What we celebrate today is the conversion of a soul, to find its life, its truth and its good in its living Lord; and as we do so, let us be mindful, with St. Paul himself, of the broad dimensions of that conversion; it means not just the conversion of the soul itself but the vocation of conversion—the conversion of the Gentiles, the conversion of our social life to find the principle of that life in charity of God; and indeed, the conversion of the whole creation which “groaneth and travaileth in pain together until now”, awaiting its redemption.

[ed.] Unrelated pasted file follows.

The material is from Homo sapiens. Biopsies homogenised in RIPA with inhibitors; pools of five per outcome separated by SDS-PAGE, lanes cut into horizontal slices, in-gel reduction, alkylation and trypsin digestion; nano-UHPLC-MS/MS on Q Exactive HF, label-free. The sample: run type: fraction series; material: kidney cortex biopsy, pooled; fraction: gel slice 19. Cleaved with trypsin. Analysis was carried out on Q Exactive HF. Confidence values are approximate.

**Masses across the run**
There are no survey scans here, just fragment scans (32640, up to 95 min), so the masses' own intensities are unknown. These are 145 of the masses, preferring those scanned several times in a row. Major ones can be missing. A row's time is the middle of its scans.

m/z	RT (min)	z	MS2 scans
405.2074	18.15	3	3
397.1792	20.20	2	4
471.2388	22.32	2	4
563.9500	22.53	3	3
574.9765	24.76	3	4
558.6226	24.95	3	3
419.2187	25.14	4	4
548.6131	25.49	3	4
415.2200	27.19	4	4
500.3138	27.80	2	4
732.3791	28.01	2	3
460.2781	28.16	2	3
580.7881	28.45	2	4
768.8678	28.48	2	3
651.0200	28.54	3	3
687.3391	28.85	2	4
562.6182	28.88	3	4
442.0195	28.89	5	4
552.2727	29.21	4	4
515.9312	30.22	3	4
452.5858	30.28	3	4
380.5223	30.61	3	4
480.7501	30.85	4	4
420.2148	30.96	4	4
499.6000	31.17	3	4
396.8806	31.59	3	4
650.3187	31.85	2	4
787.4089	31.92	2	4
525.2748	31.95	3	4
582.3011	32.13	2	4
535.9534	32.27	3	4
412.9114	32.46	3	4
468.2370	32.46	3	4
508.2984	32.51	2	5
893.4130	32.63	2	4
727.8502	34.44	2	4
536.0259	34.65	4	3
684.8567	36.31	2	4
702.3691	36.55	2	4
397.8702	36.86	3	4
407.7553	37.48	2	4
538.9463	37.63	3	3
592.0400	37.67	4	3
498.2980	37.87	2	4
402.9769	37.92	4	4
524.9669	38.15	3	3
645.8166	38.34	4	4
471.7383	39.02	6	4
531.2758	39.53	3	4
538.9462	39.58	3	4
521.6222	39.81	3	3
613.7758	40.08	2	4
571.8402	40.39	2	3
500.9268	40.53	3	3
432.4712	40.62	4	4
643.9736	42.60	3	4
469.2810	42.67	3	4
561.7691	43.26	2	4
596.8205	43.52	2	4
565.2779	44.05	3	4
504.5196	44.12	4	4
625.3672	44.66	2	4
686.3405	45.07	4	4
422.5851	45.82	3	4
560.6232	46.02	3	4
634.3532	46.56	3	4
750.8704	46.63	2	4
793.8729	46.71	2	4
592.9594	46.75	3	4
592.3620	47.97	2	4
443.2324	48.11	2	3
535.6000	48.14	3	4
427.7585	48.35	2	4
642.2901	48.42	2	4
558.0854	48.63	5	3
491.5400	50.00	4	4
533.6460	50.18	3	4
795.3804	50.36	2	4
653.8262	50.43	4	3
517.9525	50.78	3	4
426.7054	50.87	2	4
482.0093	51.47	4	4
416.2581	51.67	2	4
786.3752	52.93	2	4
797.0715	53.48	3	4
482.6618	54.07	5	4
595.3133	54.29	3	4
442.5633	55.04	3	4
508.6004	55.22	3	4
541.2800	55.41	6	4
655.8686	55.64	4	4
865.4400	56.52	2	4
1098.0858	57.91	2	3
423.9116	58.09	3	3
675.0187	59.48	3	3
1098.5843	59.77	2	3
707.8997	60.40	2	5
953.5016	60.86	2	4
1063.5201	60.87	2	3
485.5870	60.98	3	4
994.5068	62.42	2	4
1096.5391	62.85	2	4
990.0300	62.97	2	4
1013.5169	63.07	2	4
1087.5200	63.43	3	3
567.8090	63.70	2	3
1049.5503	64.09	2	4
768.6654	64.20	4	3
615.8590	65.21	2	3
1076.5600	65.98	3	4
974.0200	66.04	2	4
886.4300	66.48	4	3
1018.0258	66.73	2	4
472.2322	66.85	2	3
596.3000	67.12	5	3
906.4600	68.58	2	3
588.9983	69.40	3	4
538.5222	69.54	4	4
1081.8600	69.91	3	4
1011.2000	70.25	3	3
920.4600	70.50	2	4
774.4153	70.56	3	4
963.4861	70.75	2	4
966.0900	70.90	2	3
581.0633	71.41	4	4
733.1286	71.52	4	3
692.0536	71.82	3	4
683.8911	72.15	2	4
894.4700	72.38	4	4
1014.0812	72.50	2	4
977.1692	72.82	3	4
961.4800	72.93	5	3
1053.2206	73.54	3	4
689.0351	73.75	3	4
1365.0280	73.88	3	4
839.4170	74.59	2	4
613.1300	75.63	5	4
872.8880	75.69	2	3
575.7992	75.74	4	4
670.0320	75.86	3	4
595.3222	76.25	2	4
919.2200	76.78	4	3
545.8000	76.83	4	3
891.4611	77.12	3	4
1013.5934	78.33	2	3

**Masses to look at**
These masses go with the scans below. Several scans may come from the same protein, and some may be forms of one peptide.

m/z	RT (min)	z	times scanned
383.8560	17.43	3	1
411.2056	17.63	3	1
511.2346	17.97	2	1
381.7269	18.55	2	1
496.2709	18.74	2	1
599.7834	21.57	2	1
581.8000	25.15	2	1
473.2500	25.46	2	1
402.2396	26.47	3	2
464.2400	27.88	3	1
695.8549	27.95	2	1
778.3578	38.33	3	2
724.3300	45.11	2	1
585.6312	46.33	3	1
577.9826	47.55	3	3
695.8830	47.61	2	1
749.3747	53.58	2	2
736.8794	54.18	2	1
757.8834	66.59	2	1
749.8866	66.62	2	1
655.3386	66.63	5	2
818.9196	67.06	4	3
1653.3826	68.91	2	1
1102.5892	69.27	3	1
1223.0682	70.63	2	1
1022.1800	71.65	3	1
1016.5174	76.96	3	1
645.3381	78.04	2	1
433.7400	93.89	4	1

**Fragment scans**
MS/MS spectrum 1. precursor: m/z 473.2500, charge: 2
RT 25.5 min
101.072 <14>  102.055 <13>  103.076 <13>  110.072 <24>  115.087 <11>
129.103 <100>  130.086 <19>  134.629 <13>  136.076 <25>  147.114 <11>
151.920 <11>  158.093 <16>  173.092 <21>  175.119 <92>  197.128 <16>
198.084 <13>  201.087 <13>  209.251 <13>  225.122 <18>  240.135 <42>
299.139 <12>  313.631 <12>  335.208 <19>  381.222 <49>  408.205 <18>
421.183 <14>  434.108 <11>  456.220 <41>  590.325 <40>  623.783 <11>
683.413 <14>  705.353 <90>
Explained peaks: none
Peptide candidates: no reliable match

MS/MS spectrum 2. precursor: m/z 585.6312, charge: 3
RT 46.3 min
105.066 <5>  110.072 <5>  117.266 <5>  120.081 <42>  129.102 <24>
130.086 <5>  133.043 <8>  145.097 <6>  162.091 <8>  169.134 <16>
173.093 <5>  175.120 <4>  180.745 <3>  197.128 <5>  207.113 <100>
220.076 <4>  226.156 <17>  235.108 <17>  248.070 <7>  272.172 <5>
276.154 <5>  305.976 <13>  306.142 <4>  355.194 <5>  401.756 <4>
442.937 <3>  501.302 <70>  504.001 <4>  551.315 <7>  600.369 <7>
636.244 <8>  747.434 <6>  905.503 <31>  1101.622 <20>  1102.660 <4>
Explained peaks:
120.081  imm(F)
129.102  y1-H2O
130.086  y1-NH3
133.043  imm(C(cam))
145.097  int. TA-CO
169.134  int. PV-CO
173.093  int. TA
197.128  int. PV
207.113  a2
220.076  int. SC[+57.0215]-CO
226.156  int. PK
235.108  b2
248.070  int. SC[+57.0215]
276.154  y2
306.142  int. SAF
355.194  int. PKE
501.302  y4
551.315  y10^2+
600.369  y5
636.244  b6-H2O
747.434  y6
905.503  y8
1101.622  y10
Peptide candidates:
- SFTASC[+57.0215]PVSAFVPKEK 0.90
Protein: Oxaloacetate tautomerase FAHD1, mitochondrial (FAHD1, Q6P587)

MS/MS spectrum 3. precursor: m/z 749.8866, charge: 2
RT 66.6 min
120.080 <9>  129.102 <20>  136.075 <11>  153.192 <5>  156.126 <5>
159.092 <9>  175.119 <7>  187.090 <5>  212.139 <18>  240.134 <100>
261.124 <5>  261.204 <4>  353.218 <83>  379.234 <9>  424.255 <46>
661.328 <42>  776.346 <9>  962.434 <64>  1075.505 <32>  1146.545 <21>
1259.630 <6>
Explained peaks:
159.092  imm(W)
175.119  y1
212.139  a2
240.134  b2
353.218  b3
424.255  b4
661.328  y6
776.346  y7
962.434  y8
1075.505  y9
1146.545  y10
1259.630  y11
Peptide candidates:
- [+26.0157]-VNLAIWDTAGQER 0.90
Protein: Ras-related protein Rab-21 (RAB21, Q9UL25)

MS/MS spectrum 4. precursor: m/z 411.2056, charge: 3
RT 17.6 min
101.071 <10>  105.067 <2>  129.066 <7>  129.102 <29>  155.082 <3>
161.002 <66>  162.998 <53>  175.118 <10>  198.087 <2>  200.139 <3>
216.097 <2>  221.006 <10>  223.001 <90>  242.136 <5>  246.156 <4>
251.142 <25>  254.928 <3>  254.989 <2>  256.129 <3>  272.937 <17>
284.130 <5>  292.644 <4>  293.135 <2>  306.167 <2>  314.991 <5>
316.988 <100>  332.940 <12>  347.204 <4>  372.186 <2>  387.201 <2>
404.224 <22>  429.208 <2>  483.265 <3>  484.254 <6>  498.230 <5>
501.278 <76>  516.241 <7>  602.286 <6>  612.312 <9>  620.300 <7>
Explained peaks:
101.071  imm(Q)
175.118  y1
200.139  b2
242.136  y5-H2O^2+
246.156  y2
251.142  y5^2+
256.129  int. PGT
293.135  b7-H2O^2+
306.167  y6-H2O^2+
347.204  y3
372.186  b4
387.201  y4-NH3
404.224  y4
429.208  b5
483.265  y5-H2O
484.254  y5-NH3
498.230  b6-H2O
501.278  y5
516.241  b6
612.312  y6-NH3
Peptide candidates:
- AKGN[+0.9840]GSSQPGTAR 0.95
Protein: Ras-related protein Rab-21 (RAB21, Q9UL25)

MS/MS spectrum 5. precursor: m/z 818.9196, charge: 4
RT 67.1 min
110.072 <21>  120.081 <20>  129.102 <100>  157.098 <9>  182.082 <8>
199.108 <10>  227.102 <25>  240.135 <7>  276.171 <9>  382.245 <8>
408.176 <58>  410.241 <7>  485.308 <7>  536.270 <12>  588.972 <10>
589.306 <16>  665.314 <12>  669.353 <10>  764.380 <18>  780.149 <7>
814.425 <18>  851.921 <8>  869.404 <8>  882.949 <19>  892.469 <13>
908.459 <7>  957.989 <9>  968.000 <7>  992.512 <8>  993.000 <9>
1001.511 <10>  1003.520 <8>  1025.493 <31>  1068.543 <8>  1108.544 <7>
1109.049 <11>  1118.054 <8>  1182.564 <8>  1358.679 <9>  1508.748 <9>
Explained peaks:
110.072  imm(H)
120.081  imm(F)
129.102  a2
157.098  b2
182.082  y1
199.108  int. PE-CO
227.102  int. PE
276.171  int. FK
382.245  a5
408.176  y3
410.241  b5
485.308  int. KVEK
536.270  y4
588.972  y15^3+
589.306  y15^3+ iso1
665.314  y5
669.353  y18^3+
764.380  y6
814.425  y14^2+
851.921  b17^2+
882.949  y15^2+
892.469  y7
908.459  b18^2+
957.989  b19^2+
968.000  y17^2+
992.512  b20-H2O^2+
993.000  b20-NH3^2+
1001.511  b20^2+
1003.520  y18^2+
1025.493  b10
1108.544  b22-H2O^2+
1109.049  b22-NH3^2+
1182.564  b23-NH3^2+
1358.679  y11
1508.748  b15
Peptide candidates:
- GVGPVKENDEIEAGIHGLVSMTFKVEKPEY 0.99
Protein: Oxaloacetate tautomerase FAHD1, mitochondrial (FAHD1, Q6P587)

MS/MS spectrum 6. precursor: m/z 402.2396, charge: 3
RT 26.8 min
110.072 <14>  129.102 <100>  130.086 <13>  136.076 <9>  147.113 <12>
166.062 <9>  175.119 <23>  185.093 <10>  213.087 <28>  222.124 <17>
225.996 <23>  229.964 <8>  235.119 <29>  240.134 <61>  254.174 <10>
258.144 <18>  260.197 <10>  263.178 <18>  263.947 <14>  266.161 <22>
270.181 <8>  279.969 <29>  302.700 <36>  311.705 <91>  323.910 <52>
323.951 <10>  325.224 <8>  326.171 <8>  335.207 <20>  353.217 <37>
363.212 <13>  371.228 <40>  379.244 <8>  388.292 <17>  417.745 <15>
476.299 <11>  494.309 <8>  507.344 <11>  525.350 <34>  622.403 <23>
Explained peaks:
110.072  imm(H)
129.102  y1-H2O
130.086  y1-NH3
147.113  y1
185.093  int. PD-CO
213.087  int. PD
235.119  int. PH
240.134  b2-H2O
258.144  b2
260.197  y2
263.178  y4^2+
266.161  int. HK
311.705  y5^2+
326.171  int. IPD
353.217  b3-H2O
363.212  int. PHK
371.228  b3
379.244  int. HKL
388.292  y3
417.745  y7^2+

Conversion means the tuning and the forming of all existence towards its centre, source and end in God.  And the best of all acts and symbols of conversion is this very sacrament we celebrate, this sacrament of death and resurrection; this sacrament wherein Christ offers death and resurrection.  We offer earthly life in bread and wine, and here by the word of God, they are converted—they are transformed—to be to us the life of God himself, that we may dwell in him and he in us.  “I live, yet not I, but Christ in me.”

Printed with the permission of the Elliott House of Studies, Savannah, Georgia